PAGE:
While mökkis can be closer to the city, many of them tend to be a bit further away and, if you are lucky, on a lake (all of the mökkis I have been lucky enough to spend the night at have been on the lake). This is ideal for saunaing and then jumping straight into the lake to cool off, a favorite of people all around Finland, even in the winter time. And, if you haven’t guessed it already, all mökkis have a sauna. In fact, I am not sure if it is possible to be considered a mökki if there isn’t one.

In addition, at most mökkis, the food you eat tends to be more traditional or simpler than what you would eat at home. Even if there is a fully functioning kitchen, it is common to eat grilled or smoked food when it is possible, and eat sausages cooked in the sauna all year round. If it is available, families will also pick berries or mushrooms in the area and eat them as part of a meal or as a snack. Every family has their own way of doing things but you are almost guaranteed a hearty meal and good conversation, even if the cleaning up is a bit more tedious than in a kitchen with running water.


The food situation

While I have to say that fresh produce is one of the things I miss most about Spain (and often laugh when I see things from Granada in the local supermarket), there are a few things that I do really appreciate about food in Finland.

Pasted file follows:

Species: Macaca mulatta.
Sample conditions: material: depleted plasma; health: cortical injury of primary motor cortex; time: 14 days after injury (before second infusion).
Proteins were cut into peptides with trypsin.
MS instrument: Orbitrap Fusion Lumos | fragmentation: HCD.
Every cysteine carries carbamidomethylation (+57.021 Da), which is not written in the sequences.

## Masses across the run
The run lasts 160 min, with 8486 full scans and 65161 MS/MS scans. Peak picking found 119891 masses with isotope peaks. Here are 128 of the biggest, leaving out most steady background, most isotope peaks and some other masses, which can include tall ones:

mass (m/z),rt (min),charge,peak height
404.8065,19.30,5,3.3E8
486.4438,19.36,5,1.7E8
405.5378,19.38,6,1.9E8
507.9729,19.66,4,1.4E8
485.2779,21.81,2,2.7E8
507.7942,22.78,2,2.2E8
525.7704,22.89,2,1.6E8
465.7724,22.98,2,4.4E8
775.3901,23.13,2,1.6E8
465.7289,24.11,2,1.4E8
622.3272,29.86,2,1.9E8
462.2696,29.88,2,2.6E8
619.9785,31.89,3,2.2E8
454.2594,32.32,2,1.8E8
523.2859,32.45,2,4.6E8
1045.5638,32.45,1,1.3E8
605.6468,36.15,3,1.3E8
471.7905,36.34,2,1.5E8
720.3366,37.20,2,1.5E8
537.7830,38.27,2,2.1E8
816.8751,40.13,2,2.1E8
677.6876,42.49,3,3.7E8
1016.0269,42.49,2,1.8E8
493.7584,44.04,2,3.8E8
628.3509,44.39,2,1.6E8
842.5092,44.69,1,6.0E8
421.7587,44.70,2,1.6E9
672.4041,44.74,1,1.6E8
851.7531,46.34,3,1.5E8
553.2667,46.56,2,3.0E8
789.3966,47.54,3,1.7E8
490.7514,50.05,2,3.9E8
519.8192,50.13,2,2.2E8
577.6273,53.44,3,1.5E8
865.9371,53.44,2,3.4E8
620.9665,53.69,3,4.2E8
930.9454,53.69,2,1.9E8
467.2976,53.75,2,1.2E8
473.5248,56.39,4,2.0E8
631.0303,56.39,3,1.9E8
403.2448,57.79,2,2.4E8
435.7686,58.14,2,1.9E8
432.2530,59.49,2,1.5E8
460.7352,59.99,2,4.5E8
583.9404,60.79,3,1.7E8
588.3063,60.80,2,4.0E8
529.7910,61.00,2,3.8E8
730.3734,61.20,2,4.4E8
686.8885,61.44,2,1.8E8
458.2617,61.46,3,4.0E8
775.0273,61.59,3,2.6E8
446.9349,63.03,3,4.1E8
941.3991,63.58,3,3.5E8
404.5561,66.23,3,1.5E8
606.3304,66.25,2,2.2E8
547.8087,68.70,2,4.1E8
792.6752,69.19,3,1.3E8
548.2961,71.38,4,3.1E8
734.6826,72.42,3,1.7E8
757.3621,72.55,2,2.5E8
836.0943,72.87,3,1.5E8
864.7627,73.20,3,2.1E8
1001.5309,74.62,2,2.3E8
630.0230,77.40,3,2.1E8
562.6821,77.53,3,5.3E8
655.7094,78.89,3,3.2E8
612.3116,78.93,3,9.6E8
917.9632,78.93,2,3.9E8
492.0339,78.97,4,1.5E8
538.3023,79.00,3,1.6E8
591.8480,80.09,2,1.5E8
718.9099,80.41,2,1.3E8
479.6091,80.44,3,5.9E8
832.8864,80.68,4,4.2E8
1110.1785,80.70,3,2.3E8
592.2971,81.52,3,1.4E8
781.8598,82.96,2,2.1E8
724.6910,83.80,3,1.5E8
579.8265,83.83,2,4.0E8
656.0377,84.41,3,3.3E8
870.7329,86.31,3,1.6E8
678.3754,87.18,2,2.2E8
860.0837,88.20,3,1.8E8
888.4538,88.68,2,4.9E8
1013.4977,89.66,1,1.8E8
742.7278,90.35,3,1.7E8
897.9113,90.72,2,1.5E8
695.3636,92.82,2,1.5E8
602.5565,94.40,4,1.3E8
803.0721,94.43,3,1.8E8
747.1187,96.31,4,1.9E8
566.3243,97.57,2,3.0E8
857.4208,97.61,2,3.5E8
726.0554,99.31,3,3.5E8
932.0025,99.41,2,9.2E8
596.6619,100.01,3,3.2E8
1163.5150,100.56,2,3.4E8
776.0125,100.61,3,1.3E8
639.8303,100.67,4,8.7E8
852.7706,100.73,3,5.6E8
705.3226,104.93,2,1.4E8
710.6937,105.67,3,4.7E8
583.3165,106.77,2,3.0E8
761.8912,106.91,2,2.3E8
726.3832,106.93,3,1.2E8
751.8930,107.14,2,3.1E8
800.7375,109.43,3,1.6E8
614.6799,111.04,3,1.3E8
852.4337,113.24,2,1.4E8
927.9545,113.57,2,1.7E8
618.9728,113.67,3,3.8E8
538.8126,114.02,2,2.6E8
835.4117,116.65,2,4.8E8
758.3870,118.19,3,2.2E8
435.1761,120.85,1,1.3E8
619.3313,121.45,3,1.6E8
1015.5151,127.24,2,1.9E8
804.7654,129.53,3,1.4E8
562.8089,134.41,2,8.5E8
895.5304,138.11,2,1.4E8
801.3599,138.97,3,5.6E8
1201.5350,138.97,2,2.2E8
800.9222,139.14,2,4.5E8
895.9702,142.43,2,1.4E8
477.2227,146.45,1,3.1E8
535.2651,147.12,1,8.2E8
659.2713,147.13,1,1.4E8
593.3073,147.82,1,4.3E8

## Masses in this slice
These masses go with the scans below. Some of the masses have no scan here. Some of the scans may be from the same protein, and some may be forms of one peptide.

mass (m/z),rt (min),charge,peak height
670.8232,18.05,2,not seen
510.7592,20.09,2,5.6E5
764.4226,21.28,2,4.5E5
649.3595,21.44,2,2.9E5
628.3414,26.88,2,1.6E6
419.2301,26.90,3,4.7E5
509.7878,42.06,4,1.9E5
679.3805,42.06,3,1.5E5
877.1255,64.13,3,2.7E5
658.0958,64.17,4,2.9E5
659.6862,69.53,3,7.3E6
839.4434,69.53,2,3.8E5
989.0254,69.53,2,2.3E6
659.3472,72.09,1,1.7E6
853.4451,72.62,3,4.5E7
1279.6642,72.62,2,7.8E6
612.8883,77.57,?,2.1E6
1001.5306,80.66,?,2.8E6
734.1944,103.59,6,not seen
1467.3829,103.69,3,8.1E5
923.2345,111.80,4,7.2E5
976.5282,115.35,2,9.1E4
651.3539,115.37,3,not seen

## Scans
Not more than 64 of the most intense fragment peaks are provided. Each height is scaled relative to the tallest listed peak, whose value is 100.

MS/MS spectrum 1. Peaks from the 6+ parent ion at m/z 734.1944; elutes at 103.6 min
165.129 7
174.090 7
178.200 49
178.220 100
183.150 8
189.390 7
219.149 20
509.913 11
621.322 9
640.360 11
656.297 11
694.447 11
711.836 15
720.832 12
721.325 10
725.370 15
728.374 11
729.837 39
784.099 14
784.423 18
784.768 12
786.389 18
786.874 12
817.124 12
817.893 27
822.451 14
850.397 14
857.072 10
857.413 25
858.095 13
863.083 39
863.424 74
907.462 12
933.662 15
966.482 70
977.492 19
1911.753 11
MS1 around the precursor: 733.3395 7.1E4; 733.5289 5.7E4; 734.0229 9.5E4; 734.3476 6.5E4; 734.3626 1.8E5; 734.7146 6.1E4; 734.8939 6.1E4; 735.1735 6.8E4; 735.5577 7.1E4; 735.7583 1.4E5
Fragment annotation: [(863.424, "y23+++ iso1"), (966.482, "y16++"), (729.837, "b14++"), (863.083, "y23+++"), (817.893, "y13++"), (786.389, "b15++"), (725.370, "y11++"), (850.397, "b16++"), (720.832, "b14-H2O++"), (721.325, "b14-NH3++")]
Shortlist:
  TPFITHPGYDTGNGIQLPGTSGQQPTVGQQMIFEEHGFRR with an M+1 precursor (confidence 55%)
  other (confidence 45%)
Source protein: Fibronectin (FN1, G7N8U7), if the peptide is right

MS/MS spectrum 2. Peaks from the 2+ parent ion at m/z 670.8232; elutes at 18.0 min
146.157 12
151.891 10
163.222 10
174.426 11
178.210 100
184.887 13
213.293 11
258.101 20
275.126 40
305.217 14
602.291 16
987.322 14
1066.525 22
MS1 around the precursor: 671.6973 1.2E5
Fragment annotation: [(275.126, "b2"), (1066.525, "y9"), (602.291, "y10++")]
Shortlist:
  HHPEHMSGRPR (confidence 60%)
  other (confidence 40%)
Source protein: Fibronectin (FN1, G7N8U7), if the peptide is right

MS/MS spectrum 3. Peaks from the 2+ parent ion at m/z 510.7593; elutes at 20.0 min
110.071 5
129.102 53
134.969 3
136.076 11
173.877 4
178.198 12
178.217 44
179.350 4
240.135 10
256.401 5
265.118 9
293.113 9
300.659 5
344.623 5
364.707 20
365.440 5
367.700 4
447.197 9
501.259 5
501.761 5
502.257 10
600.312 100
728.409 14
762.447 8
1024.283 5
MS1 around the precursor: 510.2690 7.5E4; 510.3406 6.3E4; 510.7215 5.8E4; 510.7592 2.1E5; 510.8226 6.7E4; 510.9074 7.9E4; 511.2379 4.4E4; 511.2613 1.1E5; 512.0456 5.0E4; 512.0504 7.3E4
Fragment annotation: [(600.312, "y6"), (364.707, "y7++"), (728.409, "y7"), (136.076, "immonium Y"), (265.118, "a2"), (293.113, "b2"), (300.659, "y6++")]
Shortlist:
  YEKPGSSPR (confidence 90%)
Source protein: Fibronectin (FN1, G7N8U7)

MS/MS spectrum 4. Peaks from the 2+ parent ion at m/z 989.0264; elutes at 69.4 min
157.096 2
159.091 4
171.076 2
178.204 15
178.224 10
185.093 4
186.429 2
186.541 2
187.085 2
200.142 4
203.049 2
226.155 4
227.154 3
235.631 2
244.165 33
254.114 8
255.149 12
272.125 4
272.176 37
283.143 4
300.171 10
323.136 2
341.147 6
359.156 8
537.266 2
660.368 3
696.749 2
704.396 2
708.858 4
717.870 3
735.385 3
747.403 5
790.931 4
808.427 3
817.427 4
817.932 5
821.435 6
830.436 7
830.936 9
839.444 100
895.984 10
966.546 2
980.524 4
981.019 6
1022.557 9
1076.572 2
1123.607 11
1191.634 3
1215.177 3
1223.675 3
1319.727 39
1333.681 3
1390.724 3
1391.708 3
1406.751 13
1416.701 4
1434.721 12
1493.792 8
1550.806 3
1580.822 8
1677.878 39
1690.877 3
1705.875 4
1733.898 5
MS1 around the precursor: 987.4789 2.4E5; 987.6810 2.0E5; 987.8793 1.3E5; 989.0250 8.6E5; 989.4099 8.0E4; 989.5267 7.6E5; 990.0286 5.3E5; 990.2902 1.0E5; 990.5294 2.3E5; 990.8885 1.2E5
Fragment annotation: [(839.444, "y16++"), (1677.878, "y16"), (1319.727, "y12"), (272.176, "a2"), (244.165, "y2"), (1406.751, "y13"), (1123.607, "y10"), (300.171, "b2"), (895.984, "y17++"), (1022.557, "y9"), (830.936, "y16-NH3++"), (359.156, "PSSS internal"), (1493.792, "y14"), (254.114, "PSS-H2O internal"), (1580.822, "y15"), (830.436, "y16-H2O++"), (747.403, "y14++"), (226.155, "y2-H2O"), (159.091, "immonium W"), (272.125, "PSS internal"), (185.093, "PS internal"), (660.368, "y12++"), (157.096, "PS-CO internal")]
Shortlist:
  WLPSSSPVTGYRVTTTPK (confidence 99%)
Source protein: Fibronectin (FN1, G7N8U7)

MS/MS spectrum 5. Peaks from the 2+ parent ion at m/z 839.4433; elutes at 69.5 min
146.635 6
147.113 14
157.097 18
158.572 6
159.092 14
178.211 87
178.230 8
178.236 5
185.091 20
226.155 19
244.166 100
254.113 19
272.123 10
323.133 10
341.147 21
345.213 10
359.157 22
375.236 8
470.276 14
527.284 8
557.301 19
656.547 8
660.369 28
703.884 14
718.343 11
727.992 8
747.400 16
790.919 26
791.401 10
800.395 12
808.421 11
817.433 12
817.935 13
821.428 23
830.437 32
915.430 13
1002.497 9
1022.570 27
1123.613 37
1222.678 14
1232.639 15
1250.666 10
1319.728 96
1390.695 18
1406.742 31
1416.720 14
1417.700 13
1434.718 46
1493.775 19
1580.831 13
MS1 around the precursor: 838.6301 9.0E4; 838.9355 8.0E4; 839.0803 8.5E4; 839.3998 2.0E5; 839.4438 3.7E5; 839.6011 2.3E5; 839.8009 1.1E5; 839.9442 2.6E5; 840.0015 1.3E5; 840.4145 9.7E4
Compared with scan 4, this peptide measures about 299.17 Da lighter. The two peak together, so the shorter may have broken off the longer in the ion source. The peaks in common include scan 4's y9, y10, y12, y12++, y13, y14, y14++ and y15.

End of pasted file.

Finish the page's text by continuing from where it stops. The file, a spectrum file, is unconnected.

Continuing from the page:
Firstly, here I have more access to nostalgic foods that are harder to find in Spain. I suppose this is because where I grew up the growing season was more similar to what we have here in Finland and, therefore, seasonal foods are too. Some of the things I really enjoy are wild strawberries, currants, rhubarb, dill and other herbs, and root vegetables such as parsnips. Even though I often miss the fresh tomatoes and local avocados, I can appreciate the local, seasonal options around me too.

In addition, I find that being more aware of where the food comes from allows me to focus more on Finnish seasonal food. Of course, I will tend to buy bananas all year round but I will also think more about root vegetables all winter long. This still allows me to indulge in the occasional tomato or avocado if I find one that looks good (which isn’t often) while eating a bit more intuitively with how the season feels. And like I said previously, the SAD tends to hit me every year, so every bit counts.